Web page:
Behind The Screen: Tackling

This is actually the first new attack variant I wrote. I was always really frustrated by the fact that there was no clean way to use what is probably the most commonly used take down technique in the real world. You COULD do a shove/grapple, but that never made sense to me because in reality even an unskilled person can throw their weight at something and successfully tackle it fairly reliably.

My main concern with codifying this was to make sure it wasn’t too powerful. I addressed this by requiring a hit check, an ability check, and subjecting the tackler to an Attack of Opportunity. Even with these in place I still believe tackling is an attractive choice in many situations, but it comes with the trade-off of a reasonable chance to fail, and a good chance to feel some pain as a result of it.


Action Type: Action
Melee Only

You can attempt to throw a target. If the target creature is one or more size classes smaller you can throw the creature after grappling them with one hand. Creatures of the same size require you to grapple a target with both hands before a throw can be attempted. A throw requires you to make a Strength(Athletics) check contested by your target’s Strength(Athletics) or Dexterity(Acrobatics) check. If you succeed you throw the creature in a direction of your choosing. You cannot throw a creature of a larger size class.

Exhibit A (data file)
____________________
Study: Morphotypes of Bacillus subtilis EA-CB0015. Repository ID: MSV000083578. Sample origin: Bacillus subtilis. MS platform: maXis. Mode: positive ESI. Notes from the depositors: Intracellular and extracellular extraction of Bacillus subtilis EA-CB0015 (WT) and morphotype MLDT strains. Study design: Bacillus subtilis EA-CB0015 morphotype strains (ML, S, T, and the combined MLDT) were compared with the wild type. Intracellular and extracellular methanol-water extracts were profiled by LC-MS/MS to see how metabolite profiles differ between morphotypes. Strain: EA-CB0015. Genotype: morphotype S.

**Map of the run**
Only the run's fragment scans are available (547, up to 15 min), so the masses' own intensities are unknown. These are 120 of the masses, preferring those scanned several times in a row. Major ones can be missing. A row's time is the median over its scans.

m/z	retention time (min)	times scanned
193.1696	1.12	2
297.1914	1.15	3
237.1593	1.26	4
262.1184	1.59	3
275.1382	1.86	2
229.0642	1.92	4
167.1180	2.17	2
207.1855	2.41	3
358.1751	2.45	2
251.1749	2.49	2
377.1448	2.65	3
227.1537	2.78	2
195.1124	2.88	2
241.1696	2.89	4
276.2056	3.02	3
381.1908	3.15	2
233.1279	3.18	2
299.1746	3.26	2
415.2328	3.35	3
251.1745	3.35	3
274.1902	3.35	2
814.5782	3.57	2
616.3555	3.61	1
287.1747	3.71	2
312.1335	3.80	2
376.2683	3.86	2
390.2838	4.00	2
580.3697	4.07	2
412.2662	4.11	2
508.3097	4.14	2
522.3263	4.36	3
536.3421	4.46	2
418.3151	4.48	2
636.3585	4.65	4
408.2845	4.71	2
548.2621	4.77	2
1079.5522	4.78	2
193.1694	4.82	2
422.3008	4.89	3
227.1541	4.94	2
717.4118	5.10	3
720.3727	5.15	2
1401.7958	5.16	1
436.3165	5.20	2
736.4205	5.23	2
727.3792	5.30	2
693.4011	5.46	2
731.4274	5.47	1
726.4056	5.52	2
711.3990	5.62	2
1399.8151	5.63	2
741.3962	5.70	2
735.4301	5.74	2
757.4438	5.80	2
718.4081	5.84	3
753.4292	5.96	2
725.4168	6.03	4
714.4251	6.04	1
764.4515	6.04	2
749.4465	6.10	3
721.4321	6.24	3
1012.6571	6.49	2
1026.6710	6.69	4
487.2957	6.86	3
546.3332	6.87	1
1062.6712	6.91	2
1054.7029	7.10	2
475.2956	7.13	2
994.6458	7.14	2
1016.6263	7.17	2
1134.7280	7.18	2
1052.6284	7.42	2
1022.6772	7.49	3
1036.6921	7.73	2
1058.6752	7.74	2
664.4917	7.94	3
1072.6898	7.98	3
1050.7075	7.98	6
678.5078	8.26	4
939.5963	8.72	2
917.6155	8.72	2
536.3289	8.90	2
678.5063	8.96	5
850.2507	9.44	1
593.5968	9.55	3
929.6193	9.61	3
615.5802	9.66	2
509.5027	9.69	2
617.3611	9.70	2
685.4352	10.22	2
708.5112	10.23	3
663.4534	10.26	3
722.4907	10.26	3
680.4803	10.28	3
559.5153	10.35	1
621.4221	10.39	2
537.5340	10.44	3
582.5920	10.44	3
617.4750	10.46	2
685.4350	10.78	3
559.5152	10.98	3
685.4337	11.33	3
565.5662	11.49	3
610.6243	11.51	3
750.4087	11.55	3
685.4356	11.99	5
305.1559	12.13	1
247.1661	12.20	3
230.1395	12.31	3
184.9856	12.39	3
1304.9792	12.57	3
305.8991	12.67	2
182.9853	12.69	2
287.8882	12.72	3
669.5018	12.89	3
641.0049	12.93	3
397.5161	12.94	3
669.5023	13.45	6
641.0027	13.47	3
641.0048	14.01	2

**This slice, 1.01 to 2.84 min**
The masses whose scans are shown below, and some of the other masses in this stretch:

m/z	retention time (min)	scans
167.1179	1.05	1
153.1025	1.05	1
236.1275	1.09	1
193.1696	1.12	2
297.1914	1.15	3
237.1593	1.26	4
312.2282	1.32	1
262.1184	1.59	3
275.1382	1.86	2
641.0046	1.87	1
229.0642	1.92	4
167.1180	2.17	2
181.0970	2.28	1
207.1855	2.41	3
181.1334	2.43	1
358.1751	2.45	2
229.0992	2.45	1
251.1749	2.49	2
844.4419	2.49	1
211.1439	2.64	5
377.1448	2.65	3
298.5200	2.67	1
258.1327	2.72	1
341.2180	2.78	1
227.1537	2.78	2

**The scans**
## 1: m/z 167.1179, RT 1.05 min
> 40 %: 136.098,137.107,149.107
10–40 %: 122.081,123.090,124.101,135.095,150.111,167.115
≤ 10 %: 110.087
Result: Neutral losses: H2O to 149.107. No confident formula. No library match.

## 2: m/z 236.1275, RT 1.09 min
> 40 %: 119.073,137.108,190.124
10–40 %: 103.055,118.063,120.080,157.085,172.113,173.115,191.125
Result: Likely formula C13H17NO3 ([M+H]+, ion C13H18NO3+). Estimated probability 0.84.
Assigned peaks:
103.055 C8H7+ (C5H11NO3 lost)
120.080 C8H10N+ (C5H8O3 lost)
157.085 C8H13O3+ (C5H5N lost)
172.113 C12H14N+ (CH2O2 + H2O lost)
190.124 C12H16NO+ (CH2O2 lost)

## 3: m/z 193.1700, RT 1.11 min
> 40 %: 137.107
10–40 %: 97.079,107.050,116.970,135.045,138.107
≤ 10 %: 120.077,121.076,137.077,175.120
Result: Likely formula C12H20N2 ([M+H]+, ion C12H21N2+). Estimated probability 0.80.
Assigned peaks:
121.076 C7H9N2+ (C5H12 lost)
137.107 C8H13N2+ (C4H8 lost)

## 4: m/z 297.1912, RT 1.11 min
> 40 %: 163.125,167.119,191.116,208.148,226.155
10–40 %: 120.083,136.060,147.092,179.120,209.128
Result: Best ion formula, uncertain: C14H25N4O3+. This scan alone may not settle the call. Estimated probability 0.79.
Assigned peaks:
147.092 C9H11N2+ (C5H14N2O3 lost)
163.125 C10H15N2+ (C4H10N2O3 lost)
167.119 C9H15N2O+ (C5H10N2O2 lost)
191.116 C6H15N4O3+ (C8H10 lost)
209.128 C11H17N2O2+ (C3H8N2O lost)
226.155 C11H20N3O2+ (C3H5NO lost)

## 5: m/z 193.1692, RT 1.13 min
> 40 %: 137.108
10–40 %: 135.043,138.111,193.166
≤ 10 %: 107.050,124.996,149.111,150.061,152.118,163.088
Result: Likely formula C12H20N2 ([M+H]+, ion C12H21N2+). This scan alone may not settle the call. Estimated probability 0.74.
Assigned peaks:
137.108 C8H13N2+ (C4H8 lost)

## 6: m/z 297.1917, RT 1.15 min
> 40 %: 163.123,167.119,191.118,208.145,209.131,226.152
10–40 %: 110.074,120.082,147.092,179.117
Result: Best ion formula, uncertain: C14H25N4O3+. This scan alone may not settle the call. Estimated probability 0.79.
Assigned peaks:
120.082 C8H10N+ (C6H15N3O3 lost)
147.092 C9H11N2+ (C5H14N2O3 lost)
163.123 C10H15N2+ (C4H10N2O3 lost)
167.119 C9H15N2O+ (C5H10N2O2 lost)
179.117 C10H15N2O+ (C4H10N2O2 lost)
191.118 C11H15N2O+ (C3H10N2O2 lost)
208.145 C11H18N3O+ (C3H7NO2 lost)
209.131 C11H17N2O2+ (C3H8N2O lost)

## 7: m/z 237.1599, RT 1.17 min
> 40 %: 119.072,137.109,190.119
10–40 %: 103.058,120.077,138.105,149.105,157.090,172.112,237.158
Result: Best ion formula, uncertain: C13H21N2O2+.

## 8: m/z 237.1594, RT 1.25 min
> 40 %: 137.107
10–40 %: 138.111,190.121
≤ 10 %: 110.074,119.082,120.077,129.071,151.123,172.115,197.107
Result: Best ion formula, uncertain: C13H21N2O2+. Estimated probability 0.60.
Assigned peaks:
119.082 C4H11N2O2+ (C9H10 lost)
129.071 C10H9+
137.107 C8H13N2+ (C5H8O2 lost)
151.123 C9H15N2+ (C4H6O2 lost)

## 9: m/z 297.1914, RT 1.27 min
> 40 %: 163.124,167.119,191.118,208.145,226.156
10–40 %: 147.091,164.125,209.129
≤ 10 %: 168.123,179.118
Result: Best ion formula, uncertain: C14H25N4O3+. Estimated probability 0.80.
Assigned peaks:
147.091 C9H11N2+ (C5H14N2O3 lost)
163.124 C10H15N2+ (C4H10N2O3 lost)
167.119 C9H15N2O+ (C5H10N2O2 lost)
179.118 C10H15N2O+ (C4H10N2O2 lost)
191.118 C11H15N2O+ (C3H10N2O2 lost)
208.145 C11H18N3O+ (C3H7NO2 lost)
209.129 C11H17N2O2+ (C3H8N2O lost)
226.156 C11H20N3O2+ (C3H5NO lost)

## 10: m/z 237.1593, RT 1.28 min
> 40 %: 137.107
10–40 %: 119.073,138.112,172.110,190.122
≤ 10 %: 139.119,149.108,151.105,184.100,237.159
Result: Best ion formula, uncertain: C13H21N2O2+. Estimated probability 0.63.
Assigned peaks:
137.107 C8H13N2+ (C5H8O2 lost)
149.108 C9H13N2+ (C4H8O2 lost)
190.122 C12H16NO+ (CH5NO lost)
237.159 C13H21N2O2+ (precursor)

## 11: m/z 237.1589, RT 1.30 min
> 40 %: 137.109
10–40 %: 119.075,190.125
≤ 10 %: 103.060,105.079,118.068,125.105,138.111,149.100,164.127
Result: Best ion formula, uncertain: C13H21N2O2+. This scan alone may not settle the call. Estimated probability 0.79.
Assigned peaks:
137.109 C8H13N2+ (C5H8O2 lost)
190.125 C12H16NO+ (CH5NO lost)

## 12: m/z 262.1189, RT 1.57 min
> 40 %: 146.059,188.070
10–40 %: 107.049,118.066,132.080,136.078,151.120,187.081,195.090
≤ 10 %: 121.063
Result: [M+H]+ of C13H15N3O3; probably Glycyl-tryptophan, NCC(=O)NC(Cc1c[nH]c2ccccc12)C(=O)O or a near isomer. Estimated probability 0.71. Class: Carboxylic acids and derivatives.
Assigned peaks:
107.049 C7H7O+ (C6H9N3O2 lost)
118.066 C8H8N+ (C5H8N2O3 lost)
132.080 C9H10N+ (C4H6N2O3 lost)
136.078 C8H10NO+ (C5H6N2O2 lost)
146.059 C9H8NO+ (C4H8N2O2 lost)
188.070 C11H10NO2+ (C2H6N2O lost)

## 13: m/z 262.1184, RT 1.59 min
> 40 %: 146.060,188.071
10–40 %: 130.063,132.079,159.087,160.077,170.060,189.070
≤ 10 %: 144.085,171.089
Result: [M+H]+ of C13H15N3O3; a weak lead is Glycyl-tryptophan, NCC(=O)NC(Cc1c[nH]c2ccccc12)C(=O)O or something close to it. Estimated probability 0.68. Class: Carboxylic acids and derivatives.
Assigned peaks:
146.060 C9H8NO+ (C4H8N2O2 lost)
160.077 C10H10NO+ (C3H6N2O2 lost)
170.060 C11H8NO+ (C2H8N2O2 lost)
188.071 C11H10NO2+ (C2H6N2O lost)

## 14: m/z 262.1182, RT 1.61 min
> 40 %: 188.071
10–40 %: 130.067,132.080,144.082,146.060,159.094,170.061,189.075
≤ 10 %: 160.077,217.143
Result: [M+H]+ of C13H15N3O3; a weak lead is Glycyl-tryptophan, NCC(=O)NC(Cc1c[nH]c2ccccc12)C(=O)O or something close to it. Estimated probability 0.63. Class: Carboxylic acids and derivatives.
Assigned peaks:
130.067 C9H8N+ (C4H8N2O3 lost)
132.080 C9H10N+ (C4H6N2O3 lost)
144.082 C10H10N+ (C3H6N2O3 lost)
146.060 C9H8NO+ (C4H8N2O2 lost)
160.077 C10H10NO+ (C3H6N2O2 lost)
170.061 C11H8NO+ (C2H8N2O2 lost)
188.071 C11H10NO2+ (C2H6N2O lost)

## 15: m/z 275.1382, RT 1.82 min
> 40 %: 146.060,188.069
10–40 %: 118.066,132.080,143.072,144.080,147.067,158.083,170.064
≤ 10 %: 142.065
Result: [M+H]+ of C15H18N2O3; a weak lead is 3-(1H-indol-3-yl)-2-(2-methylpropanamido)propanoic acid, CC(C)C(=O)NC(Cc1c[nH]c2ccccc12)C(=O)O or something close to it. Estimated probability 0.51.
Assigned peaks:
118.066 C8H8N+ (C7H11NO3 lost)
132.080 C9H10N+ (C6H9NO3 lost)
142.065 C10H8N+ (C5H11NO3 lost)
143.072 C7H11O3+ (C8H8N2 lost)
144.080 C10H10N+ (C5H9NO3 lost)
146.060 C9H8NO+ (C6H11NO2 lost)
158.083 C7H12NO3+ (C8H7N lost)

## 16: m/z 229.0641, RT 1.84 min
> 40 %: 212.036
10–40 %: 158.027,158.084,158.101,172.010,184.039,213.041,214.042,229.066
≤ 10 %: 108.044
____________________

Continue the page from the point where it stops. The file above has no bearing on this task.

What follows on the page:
You can throw a same-sized create up to ([Strength Modifier x 5] – 10) feet. This means that you need a minimum strength score of 16 to toss a same-sized creature 5 feet. When throwing a smaller creature your Strength Modifier is multiplied by two for every step down in size class.

Example 1: An Orc with 19 strength is throwing a half-ling. He can throw the half-ling up to ([2(Size Difference)x4(STR Mod)x5] – 10) = 30 feet.

Example 2: An Ogre with 19 strength is throwing a half-ling. He can throw the half-ling up to ([3(Size Difference)x4(STR Mod)x5] – 10) = 60 feet.

The thrown creature is treated as an improvised weapon that deals 1d6 per 10 feet thrown(rounded down) bludgeoning damage, to a maximum of 20d6, to both the thrown creature and the creature that is hit. Creatures hit by a thrown creature at least one size class smaller have resistance to the attack.

Characters with the Grappler feat have advantage on their throw check.

Behind The Screen: Throw

I actually had a pretty hard time with this one. The act of throwing a creature is already a fairly complicated affair, and is made even more complicated if the creature is unwilling. The relationship between the size and strength of the thrower and the throwee nearly resulted in me creating a throw table, but I ended up backing away from that approach.